An Interruption with Purpose
“My friends constantly inspire me. I am lucky to have many talented and interesting friends. Having this outlet of unique people in your life gives you great exposure from your ‘bubble,’ and being around people that are different than you – that’s inspiring,” Katelyn Applegate states. She is sincere and matter-of-fact as she speaks. Applegate recently graduated with a bachelor’s degree in graphic design, and previously graduated cum laude from the College of Natural Resources with a degree in sports management and a minor in Spanish in 2009.
After graduating in 2009, she obtained a marketing internship. One of the first tasks assigned to her was to design a newsletter. “This project sparked my passion for design,” Applegate quickly comments. “I tried to find a job in design; however, it didn’t work out.” She did not hesitate in her decision to come to the College of Design. She had no expectations and didn’t worry about the three and a half additional years it would require to obtain a graphic design degree. Applegate would rather love what she did for a living, no matter the associated circumstances, challenges, or interruptions.
Speaking about the first year experience that is paramount to the philosophy and success to the College of Design, Applegate reflects on the transformation in her ability to think as a designer. “The foundation of first year and the fundamentals of design and design thinking and laying the framework for the rest of our time here was so important and impressive. The balance between working with our hands and learning design principles through creative applications such as the wearable project was just awesome,” she says. It is the first year curriculum and immersion at the College of Design that transforms students into designers and gets them excited about design thinking. It is a culture within the College and reflective in all that they do, teach, and believe in. The College of Design teaches students to design for life.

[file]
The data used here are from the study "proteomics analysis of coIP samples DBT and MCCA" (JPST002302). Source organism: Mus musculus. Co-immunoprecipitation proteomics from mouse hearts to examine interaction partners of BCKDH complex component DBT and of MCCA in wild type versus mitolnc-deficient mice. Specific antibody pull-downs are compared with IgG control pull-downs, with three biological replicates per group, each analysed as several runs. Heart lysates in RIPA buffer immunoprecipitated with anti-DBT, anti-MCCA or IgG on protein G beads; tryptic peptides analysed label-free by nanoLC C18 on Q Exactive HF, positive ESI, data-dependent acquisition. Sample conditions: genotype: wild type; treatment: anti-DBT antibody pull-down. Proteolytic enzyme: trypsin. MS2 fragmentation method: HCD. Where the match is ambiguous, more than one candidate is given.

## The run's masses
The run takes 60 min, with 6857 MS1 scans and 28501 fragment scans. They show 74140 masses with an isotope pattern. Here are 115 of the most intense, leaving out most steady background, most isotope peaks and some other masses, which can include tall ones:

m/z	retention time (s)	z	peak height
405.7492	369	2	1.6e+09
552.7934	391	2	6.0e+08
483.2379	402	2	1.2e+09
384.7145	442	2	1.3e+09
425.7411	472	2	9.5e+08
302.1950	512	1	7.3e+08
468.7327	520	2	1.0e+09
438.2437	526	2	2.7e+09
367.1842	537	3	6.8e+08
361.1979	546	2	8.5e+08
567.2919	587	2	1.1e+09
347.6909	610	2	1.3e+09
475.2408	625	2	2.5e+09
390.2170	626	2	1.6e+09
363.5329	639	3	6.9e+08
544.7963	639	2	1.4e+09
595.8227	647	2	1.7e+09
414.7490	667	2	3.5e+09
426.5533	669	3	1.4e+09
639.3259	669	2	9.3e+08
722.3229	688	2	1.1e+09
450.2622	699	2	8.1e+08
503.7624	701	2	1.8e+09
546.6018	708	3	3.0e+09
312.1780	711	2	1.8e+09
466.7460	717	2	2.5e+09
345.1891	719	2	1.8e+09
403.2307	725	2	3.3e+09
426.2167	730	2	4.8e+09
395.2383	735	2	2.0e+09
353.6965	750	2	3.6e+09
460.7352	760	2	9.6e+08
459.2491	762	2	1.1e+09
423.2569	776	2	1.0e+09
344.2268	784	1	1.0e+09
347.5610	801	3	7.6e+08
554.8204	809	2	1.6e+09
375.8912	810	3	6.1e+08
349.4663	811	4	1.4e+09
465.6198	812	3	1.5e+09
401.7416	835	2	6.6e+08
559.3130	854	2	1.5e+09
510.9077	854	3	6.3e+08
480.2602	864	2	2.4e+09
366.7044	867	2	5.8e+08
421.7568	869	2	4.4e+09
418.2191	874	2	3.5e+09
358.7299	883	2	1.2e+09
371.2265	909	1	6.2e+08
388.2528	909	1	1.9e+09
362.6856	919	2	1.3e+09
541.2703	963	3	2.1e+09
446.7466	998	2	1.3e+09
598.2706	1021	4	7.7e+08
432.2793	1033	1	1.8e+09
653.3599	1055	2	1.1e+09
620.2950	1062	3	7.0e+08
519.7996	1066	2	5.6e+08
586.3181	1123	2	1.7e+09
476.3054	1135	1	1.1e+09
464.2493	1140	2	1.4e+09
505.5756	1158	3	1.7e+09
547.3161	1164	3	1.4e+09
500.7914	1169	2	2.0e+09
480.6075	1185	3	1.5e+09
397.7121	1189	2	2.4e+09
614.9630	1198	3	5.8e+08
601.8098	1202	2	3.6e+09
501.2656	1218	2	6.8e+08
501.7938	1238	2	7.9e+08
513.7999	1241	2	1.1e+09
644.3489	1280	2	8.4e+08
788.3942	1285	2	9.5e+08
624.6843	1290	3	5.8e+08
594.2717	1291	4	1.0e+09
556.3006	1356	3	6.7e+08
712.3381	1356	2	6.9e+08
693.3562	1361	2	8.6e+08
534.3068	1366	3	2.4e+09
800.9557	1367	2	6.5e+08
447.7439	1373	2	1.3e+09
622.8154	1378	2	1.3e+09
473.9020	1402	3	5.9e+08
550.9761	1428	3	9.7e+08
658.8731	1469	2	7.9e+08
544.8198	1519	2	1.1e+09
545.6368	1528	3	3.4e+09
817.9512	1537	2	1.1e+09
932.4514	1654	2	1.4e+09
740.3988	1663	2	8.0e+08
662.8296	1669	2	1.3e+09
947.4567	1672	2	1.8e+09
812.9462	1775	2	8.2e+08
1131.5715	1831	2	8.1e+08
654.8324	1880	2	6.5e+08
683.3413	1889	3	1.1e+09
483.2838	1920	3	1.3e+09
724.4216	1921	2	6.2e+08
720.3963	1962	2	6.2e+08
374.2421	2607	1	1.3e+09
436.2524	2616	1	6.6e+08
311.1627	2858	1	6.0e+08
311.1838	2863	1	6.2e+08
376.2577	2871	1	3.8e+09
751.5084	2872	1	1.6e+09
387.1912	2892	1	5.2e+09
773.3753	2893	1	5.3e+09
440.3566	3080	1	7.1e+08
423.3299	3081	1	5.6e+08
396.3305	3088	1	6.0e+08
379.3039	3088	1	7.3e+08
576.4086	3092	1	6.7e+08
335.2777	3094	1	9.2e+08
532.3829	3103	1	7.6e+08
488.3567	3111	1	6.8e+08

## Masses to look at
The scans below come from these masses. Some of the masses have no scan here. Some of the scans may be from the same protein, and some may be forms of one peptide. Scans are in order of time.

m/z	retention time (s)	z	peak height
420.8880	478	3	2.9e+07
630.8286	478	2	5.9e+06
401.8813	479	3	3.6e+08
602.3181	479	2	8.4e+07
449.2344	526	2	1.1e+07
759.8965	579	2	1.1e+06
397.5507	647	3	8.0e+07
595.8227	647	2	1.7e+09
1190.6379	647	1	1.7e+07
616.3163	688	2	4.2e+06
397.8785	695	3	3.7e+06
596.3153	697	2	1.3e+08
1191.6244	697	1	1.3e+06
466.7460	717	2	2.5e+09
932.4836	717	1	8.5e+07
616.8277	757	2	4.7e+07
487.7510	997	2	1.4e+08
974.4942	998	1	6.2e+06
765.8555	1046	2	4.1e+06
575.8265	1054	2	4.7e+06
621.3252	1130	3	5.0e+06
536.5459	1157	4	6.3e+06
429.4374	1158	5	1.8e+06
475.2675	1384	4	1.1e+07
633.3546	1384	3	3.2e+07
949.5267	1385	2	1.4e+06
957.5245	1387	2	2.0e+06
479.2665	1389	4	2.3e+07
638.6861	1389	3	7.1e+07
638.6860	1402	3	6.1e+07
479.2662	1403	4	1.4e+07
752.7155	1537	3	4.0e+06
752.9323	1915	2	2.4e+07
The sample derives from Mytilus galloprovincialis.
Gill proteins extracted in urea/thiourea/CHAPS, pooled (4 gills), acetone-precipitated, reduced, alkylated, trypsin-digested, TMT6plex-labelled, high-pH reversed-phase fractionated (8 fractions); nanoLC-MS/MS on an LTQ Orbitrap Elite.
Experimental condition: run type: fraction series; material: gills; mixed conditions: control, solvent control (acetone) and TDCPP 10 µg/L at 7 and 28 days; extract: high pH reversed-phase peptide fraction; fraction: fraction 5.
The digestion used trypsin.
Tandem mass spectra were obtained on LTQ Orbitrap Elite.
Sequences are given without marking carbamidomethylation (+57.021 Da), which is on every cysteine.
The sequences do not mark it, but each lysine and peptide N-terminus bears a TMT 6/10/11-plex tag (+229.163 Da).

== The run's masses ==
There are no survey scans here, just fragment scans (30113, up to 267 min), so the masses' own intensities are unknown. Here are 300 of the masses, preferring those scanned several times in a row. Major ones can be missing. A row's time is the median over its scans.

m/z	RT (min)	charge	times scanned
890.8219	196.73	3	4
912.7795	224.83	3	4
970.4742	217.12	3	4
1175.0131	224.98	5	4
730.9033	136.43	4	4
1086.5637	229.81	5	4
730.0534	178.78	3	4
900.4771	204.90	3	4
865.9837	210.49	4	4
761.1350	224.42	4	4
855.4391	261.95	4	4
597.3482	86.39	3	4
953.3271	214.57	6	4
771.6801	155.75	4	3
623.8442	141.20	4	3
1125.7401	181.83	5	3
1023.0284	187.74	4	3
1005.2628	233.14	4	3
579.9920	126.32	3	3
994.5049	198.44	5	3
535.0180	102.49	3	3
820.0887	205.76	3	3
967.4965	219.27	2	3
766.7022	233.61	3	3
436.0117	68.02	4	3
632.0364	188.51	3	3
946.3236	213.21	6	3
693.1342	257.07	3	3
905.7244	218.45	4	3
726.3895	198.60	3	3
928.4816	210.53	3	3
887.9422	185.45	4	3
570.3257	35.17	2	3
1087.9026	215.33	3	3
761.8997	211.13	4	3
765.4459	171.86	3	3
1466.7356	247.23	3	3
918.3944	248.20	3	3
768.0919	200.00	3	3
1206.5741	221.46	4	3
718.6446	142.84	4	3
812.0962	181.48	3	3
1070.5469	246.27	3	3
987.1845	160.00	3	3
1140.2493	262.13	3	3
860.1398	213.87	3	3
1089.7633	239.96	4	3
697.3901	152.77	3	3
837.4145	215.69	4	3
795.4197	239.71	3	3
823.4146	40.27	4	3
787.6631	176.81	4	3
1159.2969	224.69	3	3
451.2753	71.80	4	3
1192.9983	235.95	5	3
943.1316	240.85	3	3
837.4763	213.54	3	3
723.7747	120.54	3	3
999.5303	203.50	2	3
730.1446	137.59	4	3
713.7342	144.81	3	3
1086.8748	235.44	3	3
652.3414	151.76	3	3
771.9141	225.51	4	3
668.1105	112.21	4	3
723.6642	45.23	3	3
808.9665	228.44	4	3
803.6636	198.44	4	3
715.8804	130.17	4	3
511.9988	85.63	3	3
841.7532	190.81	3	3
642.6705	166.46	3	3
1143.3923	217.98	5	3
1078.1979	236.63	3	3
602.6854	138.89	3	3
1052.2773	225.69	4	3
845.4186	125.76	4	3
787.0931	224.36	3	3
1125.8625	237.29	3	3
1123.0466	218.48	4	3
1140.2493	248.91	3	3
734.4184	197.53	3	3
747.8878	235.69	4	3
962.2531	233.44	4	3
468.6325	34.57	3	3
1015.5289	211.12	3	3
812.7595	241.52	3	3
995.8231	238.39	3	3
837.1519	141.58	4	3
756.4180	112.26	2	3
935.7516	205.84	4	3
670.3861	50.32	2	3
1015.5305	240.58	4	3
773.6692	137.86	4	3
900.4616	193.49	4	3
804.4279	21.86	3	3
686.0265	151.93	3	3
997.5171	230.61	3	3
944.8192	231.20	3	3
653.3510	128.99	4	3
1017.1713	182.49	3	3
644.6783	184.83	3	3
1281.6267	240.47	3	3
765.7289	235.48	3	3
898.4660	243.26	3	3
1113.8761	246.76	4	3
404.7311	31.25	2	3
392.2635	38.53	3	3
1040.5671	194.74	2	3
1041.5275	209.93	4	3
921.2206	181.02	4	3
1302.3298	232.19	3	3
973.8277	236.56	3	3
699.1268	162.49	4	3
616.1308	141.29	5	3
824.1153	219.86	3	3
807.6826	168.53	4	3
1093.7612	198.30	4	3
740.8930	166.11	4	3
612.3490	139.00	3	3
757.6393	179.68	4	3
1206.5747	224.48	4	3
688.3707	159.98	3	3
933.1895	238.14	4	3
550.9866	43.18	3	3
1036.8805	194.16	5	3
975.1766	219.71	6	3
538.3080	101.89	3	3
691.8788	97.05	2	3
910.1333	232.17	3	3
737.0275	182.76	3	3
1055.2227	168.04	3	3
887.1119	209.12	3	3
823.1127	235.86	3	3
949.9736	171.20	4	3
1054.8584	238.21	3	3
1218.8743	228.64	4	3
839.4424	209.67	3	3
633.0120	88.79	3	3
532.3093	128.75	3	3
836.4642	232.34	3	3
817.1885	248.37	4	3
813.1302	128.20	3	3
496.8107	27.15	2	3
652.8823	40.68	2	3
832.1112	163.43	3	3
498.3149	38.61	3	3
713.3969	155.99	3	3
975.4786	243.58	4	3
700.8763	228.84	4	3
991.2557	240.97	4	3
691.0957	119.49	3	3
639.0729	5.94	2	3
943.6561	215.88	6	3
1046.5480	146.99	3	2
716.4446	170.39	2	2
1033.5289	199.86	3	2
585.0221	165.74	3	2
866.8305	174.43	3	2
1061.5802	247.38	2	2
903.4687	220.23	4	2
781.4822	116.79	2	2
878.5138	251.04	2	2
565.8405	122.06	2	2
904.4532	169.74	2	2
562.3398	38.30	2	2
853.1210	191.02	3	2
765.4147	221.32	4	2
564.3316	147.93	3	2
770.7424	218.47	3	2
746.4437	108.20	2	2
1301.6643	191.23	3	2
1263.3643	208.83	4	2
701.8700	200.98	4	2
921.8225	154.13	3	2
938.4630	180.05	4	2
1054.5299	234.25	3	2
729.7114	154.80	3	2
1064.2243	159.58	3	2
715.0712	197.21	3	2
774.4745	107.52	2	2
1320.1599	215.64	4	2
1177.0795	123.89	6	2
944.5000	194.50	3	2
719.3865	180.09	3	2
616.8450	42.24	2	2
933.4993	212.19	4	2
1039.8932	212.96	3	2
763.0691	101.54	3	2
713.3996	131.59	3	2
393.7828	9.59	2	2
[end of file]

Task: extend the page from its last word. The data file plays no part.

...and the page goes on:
One of Applegate’s fondest takeaways as she reflects on her time here at the College of Design is the impressive faculty and the sense of family that is evident in the scale of the college. Considering that the College of Design has roughly 130 undergraduate students within a university that encompasses more than 34,000, the College benefits from its ability to provide a more personalized experience and proficiency in student-faculty relationships. “I think I’ve connected with certain professors and being able to cultivate relationships with them—to develop a collaboration and to be nurtured,” Applegate says. “Professor of Graphic Design Denise Gonzales Crisp is one of my favorites because she has a way of getting the best work out of people.”
Her degree in graphic design is more than a passion or a ticket to a great career. Applegate is eager to use her talents to make an impact. “As I got deeper into the graphic design program, I learned that it is not just a ‘degree’ in graphic design and using a computer to design things, but it is looking at the world and solving problems,” Applegate reflects. This sense of how a designer can impact, influence, and challenge others to think about things differently is part of the College of Design philosophy and embedded in the educational experience. As stated in the opening remarks within in the mission and overview of the College: “The College of Design prepares designers who, in the broadest sense, shape the world. Our curriculum integrates practical, ethical, and aesthetic thought and action to enhance the meaning and quality of life through the creation of knowledge informing the critical study of artifacts and places.”